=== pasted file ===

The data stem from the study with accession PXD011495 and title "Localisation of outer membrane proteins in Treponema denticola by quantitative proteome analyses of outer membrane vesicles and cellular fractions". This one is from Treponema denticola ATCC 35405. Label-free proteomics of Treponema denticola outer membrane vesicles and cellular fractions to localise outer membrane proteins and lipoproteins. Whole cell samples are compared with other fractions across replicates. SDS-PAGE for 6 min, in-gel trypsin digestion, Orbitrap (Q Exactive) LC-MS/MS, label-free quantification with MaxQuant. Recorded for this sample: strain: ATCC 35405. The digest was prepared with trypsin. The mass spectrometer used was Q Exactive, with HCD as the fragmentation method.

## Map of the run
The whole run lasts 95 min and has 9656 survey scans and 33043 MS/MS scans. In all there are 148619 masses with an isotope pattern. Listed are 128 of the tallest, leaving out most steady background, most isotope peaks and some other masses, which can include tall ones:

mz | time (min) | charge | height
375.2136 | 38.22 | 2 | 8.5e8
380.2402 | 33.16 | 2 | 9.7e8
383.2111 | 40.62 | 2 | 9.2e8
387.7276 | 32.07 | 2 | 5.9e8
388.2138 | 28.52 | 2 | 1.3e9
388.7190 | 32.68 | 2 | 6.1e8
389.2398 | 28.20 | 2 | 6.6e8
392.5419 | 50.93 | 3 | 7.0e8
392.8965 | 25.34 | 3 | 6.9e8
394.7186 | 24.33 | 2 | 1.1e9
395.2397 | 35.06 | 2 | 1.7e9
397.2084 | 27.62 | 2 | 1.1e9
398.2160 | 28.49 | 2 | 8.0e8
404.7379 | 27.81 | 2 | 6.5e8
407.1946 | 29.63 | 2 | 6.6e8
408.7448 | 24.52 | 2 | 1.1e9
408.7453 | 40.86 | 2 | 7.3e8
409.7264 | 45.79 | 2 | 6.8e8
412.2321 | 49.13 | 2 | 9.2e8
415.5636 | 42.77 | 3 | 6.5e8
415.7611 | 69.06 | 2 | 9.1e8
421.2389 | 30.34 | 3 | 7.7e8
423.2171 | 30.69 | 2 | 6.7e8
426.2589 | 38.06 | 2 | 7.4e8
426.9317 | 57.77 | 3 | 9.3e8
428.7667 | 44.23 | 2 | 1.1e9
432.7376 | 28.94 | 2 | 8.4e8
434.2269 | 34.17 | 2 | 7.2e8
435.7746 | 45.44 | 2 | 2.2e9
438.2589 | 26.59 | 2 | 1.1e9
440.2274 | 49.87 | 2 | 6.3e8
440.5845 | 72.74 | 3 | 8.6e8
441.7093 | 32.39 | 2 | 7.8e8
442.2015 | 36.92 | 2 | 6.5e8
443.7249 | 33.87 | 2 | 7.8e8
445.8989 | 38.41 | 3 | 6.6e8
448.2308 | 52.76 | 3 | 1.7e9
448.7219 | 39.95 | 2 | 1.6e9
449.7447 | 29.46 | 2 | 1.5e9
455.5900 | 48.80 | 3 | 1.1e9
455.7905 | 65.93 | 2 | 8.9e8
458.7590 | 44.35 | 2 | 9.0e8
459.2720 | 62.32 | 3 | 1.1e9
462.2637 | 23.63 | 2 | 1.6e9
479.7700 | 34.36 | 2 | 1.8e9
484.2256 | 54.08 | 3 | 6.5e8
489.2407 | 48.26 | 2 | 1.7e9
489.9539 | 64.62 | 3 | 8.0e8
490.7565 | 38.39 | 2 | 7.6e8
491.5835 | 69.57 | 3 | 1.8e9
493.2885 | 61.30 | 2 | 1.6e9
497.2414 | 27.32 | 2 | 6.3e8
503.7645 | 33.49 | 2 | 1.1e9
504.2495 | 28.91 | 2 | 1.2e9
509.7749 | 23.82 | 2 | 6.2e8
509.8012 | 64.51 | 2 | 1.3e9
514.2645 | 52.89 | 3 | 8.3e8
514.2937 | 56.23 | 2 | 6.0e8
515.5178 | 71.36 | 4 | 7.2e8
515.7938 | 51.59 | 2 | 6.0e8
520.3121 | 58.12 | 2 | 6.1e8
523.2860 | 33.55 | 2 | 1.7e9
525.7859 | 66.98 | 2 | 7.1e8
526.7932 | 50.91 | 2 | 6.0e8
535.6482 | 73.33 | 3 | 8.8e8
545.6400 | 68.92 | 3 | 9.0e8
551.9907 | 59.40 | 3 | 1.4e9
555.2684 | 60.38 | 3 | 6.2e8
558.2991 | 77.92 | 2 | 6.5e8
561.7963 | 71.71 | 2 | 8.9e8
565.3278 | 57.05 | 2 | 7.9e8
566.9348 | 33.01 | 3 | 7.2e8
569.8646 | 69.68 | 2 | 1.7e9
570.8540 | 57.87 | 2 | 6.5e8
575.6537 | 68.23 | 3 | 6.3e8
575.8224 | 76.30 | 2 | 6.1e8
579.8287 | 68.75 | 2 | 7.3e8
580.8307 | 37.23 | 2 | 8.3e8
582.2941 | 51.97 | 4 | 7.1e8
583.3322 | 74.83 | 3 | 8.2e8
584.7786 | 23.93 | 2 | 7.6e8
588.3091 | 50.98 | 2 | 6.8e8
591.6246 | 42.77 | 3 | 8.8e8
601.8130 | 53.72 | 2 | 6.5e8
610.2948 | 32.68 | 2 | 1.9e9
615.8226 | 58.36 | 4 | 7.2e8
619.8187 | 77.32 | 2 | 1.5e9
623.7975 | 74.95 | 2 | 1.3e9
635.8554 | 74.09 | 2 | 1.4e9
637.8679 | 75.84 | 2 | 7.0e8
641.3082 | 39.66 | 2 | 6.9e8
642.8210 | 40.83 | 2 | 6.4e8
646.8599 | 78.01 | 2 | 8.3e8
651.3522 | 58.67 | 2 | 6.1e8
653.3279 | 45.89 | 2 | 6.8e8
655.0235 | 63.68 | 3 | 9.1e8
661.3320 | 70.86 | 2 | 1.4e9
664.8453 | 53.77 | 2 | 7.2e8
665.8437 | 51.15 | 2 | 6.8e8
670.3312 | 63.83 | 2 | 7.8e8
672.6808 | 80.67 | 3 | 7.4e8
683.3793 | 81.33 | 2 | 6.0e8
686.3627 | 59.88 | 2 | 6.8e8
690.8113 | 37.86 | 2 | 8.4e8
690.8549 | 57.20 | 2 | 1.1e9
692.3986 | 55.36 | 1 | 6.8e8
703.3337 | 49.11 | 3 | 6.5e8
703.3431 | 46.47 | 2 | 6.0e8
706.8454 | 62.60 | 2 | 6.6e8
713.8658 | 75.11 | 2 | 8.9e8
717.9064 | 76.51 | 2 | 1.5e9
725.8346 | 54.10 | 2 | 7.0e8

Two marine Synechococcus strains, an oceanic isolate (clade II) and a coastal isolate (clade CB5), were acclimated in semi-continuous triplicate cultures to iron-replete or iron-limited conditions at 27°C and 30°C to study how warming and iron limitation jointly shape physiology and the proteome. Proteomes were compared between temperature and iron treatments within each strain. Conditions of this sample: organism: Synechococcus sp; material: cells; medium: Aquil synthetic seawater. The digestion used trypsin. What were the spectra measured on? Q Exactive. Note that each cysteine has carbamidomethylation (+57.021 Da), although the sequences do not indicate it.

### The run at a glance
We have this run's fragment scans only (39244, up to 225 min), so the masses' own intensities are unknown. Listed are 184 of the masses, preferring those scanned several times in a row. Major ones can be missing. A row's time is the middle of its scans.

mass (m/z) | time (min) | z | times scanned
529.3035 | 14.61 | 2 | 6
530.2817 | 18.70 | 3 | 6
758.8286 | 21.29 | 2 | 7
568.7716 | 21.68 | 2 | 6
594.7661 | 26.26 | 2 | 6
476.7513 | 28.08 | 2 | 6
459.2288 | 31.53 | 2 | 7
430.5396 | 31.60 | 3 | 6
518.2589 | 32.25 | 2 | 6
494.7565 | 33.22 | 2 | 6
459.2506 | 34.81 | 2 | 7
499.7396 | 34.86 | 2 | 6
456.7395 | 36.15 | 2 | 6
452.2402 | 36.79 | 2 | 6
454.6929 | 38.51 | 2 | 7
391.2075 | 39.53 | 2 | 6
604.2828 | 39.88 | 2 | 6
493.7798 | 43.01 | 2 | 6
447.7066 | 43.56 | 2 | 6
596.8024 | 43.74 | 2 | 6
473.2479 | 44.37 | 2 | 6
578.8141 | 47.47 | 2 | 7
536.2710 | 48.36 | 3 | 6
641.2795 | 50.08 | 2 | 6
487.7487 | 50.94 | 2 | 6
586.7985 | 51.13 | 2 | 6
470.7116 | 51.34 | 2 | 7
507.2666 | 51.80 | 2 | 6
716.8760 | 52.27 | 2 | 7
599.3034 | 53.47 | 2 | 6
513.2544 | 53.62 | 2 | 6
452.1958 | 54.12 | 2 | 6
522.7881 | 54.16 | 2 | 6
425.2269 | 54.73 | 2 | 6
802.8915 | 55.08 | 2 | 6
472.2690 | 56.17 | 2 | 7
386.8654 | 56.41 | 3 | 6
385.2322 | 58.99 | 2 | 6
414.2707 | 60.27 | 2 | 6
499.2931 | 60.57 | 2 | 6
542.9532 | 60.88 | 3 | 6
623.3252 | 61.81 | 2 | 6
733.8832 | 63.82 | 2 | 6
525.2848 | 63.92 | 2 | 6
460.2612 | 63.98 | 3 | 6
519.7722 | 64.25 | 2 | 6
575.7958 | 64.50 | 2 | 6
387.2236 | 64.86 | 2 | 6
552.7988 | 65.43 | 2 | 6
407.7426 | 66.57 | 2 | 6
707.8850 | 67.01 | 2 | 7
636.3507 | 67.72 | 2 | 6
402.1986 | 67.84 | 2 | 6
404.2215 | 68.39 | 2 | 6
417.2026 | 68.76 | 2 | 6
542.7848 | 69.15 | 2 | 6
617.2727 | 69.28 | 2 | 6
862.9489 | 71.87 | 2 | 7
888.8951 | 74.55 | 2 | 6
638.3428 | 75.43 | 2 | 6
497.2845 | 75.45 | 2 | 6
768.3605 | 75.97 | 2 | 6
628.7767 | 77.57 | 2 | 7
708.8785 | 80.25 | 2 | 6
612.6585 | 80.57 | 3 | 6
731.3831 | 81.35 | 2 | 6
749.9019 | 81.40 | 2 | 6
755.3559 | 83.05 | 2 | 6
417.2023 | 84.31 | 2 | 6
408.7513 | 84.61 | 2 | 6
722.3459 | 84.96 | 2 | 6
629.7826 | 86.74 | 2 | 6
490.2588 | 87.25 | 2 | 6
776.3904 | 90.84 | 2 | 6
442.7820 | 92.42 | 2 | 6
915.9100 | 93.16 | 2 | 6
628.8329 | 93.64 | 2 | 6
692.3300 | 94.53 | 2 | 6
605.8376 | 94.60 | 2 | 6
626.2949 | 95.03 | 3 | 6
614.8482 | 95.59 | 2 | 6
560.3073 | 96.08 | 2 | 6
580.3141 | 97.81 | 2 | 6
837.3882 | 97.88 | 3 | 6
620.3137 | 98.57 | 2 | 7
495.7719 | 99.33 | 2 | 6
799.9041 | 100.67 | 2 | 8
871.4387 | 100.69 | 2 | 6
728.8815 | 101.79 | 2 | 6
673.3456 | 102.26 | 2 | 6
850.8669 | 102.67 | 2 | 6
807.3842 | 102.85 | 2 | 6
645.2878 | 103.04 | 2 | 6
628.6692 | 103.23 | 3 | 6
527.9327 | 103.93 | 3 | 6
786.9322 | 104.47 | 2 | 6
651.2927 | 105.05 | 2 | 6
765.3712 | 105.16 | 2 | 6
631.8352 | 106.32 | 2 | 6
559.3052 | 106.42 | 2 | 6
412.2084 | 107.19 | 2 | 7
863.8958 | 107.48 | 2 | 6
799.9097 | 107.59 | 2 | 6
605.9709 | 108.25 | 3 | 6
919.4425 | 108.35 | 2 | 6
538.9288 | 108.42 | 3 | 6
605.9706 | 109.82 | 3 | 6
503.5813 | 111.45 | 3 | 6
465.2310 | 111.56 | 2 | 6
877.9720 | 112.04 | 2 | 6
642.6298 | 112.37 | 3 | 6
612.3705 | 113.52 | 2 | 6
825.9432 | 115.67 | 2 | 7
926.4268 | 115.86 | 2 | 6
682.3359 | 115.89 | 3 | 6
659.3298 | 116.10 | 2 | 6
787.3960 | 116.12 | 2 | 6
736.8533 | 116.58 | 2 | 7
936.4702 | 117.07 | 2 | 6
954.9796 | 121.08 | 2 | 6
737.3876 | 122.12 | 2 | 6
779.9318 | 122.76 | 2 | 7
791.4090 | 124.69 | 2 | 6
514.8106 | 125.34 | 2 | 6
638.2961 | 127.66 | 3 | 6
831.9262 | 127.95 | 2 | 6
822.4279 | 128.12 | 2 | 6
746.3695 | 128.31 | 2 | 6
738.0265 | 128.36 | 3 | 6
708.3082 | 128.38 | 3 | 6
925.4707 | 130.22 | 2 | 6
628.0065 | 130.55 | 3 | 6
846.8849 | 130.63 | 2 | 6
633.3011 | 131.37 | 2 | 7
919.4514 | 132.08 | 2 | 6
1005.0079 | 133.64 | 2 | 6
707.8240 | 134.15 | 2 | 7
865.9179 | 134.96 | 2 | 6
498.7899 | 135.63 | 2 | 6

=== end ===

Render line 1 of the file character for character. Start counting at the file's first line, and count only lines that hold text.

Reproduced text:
The data stem from the study with accession PXD011495 and title "Localisation of outer membrane proteins in Treponema denticola by quantitative proteome analyses of outer membrane vesicles and cellular fractions". This one is from Treponema denticola ATCC 35405. Label-free proteomics of Treponema denticola outer membrane vesicles and cellular fractions to localise outer membrane proteins and lipoproteins. Whole cell samples are compared with other fractions across replicates. SDS-PAGE for 6 min, in-gel trypsin digestion, Orbitrap (Q Exactive) LC-MS/MS, label-free quantification with MaxQuant. Recorded for this sample: strain: ATCC 35405. The digest was prepared with trypsin. The mass spectrometer used was Q Exactive, with HCD as the fragmentation method.